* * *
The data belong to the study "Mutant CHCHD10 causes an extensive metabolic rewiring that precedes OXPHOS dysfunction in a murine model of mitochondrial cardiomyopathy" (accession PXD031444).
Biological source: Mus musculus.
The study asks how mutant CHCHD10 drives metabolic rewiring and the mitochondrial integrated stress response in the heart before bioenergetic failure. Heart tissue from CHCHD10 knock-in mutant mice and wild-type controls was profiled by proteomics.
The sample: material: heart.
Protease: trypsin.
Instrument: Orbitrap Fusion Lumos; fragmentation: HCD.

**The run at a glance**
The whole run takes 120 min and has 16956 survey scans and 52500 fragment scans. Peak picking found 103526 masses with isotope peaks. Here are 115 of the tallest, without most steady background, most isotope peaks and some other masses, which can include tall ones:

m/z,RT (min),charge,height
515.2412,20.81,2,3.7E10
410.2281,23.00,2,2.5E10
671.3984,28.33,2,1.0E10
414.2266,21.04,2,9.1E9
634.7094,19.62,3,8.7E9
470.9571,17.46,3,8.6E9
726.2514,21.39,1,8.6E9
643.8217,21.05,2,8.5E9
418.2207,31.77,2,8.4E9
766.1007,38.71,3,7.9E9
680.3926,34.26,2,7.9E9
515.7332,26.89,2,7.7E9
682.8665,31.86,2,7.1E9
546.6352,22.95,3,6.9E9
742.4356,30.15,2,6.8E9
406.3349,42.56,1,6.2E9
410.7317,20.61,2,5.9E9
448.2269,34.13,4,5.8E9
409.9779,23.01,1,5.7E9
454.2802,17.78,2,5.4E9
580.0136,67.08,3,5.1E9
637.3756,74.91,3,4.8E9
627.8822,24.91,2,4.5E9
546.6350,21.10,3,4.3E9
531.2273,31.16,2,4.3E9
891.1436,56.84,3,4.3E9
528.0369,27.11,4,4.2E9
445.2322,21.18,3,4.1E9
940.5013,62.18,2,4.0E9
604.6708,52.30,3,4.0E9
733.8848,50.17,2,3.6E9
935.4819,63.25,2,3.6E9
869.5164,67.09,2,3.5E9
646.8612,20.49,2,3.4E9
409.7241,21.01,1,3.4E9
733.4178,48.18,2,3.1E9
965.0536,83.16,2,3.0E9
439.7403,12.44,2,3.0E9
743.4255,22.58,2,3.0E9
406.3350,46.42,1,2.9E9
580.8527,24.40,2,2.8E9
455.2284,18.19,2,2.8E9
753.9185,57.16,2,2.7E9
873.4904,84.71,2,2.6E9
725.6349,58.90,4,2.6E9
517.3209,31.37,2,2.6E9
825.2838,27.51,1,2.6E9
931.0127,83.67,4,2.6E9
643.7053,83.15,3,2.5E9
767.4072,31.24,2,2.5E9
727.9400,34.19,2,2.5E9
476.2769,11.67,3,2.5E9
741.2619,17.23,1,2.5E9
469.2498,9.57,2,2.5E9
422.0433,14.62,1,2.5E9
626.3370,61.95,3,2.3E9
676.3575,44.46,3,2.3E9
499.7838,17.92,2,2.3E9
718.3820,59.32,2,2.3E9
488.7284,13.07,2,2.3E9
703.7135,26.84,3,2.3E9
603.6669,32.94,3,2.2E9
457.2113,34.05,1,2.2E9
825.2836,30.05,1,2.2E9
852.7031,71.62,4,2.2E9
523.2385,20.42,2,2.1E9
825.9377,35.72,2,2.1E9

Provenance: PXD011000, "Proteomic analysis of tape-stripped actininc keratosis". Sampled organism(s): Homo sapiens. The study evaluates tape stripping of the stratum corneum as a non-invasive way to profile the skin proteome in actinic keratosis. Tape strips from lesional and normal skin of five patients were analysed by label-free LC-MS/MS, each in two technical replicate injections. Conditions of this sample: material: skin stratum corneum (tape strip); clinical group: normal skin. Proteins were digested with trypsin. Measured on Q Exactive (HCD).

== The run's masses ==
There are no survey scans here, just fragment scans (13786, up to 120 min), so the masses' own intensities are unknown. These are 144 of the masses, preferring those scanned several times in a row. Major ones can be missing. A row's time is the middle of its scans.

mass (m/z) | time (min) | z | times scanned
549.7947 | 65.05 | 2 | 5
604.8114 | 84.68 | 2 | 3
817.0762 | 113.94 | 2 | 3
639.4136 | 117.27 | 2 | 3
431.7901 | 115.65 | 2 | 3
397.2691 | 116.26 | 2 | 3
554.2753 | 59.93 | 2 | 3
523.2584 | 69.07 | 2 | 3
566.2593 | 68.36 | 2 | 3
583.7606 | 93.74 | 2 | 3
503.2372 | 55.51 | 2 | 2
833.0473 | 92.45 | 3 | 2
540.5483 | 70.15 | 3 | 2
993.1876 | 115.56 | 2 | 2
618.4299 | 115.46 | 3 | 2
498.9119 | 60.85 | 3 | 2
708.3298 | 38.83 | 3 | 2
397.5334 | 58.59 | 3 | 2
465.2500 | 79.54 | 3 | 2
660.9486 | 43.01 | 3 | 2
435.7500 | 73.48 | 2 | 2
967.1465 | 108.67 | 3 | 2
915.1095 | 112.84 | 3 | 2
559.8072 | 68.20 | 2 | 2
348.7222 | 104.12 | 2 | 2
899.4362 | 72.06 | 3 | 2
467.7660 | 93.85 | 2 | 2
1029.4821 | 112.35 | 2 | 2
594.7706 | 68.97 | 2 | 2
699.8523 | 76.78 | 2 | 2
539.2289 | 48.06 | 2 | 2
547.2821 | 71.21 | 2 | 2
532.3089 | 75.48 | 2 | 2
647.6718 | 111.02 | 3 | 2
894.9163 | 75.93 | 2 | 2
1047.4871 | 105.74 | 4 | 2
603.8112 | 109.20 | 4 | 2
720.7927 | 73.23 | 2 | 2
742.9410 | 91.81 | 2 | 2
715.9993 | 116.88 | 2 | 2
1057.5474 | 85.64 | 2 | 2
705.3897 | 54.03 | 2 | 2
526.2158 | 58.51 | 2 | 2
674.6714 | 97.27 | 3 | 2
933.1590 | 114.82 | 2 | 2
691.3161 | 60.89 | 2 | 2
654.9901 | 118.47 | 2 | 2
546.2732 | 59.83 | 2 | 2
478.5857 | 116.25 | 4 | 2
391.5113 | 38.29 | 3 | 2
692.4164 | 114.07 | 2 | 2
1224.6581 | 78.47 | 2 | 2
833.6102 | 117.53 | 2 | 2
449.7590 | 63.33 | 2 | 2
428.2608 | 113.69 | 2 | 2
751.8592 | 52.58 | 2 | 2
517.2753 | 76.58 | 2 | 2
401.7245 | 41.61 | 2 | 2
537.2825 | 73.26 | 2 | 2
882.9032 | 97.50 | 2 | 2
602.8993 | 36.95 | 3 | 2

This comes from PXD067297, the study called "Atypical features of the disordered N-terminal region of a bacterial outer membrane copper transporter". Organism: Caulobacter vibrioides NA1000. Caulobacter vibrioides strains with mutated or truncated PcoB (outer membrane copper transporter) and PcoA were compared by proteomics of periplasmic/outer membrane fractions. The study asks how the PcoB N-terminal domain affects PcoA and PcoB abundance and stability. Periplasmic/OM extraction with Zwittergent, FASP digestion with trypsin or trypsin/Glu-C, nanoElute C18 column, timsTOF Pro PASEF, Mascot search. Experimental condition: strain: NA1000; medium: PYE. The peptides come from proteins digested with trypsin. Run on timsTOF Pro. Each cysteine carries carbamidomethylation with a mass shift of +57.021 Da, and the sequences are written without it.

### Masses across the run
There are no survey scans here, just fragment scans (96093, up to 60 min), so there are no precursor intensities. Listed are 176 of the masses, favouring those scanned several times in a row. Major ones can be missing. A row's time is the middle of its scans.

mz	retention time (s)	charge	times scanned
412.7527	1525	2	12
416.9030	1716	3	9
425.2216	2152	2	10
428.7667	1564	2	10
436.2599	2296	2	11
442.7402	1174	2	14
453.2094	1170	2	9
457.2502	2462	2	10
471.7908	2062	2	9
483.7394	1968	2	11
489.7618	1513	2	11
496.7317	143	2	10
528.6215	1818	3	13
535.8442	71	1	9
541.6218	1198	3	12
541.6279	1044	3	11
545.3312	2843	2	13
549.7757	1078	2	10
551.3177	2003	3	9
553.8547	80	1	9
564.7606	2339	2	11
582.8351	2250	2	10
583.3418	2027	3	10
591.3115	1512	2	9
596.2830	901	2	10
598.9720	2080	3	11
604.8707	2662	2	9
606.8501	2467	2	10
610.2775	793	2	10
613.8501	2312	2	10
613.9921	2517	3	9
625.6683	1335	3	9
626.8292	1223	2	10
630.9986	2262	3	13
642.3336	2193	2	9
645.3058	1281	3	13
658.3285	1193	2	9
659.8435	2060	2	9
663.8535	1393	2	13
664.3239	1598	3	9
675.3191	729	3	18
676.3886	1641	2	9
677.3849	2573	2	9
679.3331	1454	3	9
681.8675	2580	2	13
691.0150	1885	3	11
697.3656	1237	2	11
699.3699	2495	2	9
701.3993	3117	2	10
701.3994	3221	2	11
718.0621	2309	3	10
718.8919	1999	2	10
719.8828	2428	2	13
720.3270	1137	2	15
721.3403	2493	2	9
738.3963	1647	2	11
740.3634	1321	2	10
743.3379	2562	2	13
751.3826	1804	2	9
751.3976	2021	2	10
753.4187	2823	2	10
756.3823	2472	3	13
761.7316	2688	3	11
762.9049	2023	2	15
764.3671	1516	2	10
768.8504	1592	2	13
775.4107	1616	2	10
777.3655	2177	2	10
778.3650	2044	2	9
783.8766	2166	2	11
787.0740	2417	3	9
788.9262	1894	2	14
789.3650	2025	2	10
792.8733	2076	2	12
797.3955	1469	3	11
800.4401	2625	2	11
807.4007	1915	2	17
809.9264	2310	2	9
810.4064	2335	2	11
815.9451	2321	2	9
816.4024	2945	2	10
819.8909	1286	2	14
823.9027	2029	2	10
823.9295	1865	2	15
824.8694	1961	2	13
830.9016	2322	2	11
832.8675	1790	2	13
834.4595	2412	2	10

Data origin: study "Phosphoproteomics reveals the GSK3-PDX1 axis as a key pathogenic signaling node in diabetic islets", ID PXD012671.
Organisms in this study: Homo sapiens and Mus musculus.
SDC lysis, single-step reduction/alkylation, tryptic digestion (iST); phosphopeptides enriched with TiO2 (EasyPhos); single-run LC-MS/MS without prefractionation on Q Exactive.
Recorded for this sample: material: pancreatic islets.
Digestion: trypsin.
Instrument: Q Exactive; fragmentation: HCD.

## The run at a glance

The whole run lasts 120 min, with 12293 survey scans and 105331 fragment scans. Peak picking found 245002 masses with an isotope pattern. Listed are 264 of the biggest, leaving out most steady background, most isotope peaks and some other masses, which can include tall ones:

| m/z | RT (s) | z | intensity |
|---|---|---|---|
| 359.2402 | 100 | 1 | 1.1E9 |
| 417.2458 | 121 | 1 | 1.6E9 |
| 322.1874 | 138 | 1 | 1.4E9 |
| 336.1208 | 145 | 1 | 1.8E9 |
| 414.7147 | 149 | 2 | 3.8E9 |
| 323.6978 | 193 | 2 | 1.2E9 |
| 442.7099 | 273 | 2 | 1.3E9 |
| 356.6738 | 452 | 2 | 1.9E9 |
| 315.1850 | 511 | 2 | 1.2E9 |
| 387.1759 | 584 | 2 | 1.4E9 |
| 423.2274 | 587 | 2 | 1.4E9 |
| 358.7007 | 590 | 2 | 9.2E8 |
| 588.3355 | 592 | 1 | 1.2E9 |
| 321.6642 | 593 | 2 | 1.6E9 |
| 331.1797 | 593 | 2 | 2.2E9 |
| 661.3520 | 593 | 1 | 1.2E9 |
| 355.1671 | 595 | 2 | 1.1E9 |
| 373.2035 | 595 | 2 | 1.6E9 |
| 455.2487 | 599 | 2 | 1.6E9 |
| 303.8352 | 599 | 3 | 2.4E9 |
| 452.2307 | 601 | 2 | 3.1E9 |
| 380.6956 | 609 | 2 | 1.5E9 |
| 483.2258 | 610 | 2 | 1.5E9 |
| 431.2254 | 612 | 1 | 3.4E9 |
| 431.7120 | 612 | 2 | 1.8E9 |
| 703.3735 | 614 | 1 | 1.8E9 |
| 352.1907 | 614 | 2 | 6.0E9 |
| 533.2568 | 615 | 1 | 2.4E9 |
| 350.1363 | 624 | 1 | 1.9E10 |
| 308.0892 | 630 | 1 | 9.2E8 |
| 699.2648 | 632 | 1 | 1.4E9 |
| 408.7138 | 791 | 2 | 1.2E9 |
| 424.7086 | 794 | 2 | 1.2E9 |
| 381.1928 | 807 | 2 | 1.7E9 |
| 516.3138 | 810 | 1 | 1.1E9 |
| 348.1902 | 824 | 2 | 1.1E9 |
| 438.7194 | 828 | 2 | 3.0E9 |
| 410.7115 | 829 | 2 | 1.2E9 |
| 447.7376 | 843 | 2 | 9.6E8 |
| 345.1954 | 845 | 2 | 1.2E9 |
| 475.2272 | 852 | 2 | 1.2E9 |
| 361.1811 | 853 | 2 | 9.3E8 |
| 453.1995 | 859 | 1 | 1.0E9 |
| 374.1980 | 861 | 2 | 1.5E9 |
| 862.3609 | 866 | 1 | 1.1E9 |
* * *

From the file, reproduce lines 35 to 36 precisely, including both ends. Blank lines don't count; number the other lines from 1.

891.1436,56.84,3,4.3E9
528.0369,27.11,4,4.2E9